Synopses & Reviews
This volume presents the papers from the first workshop on perceptual issues in visualization. It addresses the issues and problems of creating perceptually-based presentations and presents innovative approaches to achieving such presentations. Through many examples, it describes color, geometric, and sound approaches to perceptually-based presentations. It suggests some guidelines and "dos and dont's" for such presentations. It discusses methods to evaluate them to ascertain their efficacy. And it explores the interactions with such presentations, once attained, and with the data they present.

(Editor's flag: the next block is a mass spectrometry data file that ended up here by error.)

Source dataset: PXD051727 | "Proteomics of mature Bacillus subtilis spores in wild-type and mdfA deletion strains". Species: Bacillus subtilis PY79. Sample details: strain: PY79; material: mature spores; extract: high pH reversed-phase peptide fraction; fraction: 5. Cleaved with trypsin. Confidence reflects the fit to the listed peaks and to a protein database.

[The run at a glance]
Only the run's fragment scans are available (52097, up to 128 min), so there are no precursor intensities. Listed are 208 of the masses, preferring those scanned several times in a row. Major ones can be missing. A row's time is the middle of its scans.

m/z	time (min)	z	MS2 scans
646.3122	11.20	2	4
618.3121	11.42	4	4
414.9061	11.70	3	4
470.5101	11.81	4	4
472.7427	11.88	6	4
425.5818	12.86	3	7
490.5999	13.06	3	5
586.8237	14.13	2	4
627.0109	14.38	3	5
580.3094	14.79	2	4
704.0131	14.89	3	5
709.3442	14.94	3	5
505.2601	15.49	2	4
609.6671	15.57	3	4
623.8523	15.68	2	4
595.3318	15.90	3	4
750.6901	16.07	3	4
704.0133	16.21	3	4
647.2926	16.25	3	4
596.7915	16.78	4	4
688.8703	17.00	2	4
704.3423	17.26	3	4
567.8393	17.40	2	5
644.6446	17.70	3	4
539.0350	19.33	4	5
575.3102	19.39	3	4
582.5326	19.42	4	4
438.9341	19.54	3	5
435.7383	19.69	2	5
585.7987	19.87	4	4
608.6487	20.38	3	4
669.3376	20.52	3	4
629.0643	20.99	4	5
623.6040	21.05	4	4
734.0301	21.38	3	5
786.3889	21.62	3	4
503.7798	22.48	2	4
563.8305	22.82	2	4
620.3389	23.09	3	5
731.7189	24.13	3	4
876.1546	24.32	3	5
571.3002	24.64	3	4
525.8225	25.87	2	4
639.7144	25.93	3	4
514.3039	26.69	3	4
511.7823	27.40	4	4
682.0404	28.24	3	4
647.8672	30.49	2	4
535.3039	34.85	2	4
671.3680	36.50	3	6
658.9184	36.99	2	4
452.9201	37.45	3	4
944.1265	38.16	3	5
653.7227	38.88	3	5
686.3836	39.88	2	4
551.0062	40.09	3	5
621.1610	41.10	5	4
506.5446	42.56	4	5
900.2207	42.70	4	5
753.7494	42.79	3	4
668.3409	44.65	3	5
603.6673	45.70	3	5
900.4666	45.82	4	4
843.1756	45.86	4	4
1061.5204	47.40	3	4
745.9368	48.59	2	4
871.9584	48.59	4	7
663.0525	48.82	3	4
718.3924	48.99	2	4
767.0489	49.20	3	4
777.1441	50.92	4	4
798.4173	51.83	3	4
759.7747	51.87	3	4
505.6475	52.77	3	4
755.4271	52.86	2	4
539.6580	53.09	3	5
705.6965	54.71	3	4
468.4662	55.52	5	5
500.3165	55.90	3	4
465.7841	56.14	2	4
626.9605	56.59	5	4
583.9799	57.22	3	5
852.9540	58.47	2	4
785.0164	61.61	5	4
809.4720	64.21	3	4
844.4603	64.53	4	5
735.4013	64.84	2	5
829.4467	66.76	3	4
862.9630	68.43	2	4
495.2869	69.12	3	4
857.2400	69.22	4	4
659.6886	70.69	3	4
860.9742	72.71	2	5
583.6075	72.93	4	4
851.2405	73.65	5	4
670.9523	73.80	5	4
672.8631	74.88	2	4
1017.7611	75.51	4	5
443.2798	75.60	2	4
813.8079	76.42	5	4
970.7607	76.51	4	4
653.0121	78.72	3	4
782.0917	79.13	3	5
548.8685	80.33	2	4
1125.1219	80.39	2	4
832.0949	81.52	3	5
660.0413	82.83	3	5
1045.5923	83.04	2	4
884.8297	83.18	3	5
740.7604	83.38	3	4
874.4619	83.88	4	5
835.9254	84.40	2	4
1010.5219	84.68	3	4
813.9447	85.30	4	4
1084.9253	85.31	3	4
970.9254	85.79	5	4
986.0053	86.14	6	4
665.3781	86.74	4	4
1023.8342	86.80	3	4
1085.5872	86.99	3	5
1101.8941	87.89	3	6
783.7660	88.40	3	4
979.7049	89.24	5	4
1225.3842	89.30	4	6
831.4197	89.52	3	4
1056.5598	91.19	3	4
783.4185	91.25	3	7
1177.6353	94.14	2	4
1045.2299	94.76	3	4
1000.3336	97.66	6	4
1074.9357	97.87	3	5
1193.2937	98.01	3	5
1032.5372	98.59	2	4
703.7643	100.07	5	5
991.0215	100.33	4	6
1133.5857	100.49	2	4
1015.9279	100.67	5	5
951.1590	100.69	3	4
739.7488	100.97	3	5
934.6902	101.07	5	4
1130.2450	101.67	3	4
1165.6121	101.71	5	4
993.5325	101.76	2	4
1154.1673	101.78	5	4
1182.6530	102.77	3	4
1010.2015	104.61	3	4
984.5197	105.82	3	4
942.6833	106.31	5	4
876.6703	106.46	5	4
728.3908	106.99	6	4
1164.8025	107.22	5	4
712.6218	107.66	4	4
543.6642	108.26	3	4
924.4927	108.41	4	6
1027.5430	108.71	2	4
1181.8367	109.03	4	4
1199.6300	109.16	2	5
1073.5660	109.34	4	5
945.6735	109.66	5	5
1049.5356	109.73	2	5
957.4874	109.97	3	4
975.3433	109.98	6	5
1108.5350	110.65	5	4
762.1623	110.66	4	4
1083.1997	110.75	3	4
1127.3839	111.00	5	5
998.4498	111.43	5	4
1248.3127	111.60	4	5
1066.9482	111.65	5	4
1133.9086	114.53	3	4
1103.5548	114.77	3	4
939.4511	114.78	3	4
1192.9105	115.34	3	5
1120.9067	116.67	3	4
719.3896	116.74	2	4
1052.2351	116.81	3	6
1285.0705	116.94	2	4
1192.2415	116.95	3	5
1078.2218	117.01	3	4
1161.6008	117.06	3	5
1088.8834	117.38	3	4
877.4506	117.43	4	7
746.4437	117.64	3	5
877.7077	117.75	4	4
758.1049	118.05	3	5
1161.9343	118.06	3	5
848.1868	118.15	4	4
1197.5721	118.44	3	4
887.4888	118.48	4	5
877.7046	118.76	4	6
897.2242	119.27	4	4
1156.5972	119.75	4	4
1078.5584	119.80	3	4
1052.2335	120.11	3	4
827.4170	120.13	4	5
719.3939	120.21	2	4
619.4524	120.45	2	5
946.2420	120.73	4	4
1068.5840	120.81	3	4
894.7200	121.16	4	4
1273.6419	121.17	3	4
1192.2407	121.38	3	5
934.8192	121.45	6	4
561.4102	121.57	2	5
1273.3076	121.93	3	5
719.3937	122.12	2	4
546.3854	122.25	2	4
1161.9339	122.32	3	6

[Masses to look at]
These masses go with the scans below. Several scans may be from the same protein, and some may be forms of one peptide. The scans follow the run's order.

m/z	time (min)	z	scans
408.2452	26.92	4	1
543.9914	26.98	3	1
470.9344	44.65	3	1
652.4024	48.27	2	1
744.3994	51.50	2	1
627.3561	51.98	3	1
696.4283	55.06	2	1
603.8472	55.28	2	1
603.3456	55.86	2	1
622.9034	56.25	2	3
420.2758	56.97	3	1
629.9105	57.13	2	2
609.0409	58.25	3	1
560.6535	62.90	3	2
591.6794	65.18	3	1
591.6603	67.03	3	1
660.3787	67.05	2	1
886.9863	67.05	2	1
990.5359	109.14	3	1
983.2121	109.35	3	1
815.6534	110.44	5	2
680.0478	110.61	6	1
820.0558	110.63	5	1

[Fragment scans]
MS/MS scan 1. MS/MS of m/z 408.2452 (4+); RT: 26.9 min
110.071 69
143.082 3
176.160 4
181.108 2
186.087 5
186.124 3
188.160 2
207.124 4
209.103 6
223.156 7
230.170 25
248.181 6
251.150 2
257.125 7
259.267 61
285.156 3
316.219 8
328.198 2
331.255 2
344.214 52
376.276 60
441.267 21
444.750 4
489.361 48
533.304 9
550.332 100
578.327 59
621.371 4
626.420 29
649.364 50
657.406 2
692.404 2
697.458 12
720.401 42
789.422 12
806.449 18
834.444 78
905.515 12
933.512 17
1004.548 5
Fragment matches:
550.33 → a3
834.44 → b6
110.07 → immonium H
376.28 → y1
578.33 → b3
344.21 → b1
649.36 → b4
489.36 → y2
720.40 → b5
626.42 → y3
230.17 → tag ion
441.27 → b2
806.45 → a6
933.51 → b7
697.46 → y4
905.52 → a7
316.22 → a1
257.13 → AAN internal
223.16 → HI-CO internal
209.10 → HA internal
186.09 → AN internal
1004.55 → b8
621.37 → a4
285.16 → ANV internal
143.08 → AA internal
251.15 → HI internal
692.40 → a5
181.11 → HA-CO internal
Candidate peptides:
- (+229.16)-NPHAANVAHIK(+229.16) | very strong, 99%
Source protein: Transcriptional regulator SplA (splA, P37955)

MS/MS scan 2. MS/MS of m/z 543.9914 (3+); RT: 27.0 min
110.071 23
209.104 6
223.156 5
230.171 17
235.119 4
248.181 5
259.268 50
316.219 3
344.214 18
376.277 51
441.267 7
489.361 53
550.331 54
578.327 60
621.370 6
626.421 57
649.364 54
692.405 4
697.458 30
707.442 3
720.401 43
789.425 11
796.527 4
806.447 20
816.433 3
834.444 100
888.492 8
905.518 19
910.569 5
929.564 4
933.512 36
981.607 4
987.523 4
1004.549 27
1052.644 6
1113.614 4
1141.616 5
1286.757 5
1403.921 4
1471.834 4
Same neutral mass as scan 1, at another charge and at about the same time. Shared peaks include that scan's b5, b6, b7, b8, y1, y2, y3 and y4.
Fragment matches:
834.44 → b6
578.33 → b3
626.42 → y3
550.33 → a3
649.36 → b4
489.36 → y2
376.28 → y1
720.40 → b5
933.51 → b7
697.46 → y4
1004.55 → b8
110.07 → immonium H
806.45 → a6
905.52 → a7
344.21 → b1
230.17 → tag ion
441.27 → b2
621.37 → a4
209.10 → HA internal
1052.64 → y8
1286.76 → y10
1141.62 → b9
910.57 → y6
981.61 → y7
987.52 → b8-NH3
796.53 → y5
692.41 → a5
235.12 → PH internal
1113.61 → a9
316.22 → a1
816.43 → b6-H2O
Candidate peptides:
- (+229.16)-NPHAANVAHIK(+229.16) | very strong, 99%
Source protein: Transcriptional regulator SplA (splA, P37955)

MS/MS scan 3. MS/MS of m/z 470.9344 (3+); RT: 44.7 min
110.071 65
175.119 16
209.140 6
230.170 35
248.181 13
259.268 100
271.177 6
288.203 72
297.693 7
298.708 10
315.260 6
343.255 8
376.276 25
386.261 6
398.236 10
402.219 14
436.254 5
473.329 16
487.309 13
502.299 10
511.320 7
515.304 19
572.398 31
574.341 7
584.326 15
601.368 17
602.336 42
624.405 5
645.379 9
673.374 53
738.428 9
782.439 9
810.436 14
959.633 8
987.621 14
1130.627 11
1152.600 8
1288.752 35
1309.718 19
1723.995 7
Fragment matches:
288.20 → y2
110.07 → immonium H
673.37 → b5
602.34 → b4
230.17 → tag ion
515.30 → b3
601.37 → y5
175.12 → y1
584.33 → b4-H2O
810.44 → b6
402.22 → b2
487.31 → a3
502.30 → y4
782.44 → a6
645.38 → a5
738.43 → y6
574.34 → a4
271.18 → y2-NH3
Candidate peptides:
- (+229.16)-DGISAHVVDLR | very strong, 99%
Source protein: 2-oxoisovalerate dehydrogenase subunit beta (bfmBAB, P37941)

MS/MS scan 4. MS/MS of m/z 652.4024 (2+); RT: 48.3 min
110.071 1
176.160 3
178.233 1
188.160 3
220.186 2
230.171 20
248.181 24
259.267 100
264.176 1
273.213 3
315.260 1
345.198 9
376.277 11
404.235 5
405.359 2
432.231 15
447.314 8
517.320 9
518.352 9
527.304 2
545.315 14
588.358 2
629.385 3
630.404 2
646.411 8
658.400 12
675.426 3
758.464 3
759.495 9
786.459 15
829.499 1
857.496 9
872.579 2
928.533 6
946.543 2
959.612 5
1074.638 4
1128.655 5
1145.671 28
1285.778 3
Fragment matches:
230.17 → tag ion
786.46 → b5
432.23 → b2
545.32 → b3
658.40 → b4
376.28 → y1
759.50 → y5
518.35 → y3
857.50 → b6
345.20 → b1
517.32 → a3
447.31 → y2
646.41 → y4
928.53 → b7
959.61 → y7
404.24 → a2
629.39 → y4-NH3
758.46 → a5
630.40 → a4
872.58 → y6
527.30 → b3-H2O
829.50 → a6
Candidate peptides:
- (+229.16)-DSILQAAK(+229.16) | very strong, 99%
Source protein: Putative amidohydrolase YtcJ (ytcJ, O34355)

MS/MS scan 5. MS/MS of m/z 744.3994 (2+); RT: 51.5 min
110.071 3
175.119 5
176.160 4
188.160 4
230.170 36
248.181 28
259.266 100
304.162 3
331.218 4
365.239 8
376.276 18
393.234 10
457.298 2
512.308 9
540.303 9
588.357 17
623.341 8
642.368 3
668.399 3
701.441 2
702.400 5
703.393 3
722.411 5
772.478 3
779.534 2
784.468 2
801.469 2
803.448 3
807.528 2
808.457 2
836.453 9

With the increase in the amount and dimensionality of scientific data collected, new approaches to the design of displays of such data have become essential. The designers of visual and auditory displays of scientific data seek to harness perceptual processes for data exploration. The general aim is to provide ways for raw data, and the statistical and mathematical structures they comprise, to "speak for themselves" and, thereby, enable scientists to conduct exploratory, in addition to confirmatory analyses of their data. The present primary approach via visualization depends mainly on coding data as positions of visually distinguishable elements in a two- or three- dimen- sional euclidean space, e.g., as discrete points comprising clusters in scatter-plot displays and as patches comprising the hills and valleys of statistical surfaces. These displays are immensely effective because the data are in a form that evokes natural perceptual processing of the data into impressions of the presence and spatial disposition of apparent materials, objects, and structures in the viewers apparent physical environment. The problem with this mode of display, however, is that its perceptual potency is largeiy exhausted at dimension three, while we increasingly face the need to explore data of much greater dimensionality. The challenge posed for visualization researchers is to develop new modes of display that can push the dimensionality of data displays higher while retaining the kind of perceptual potency needed for data exploration.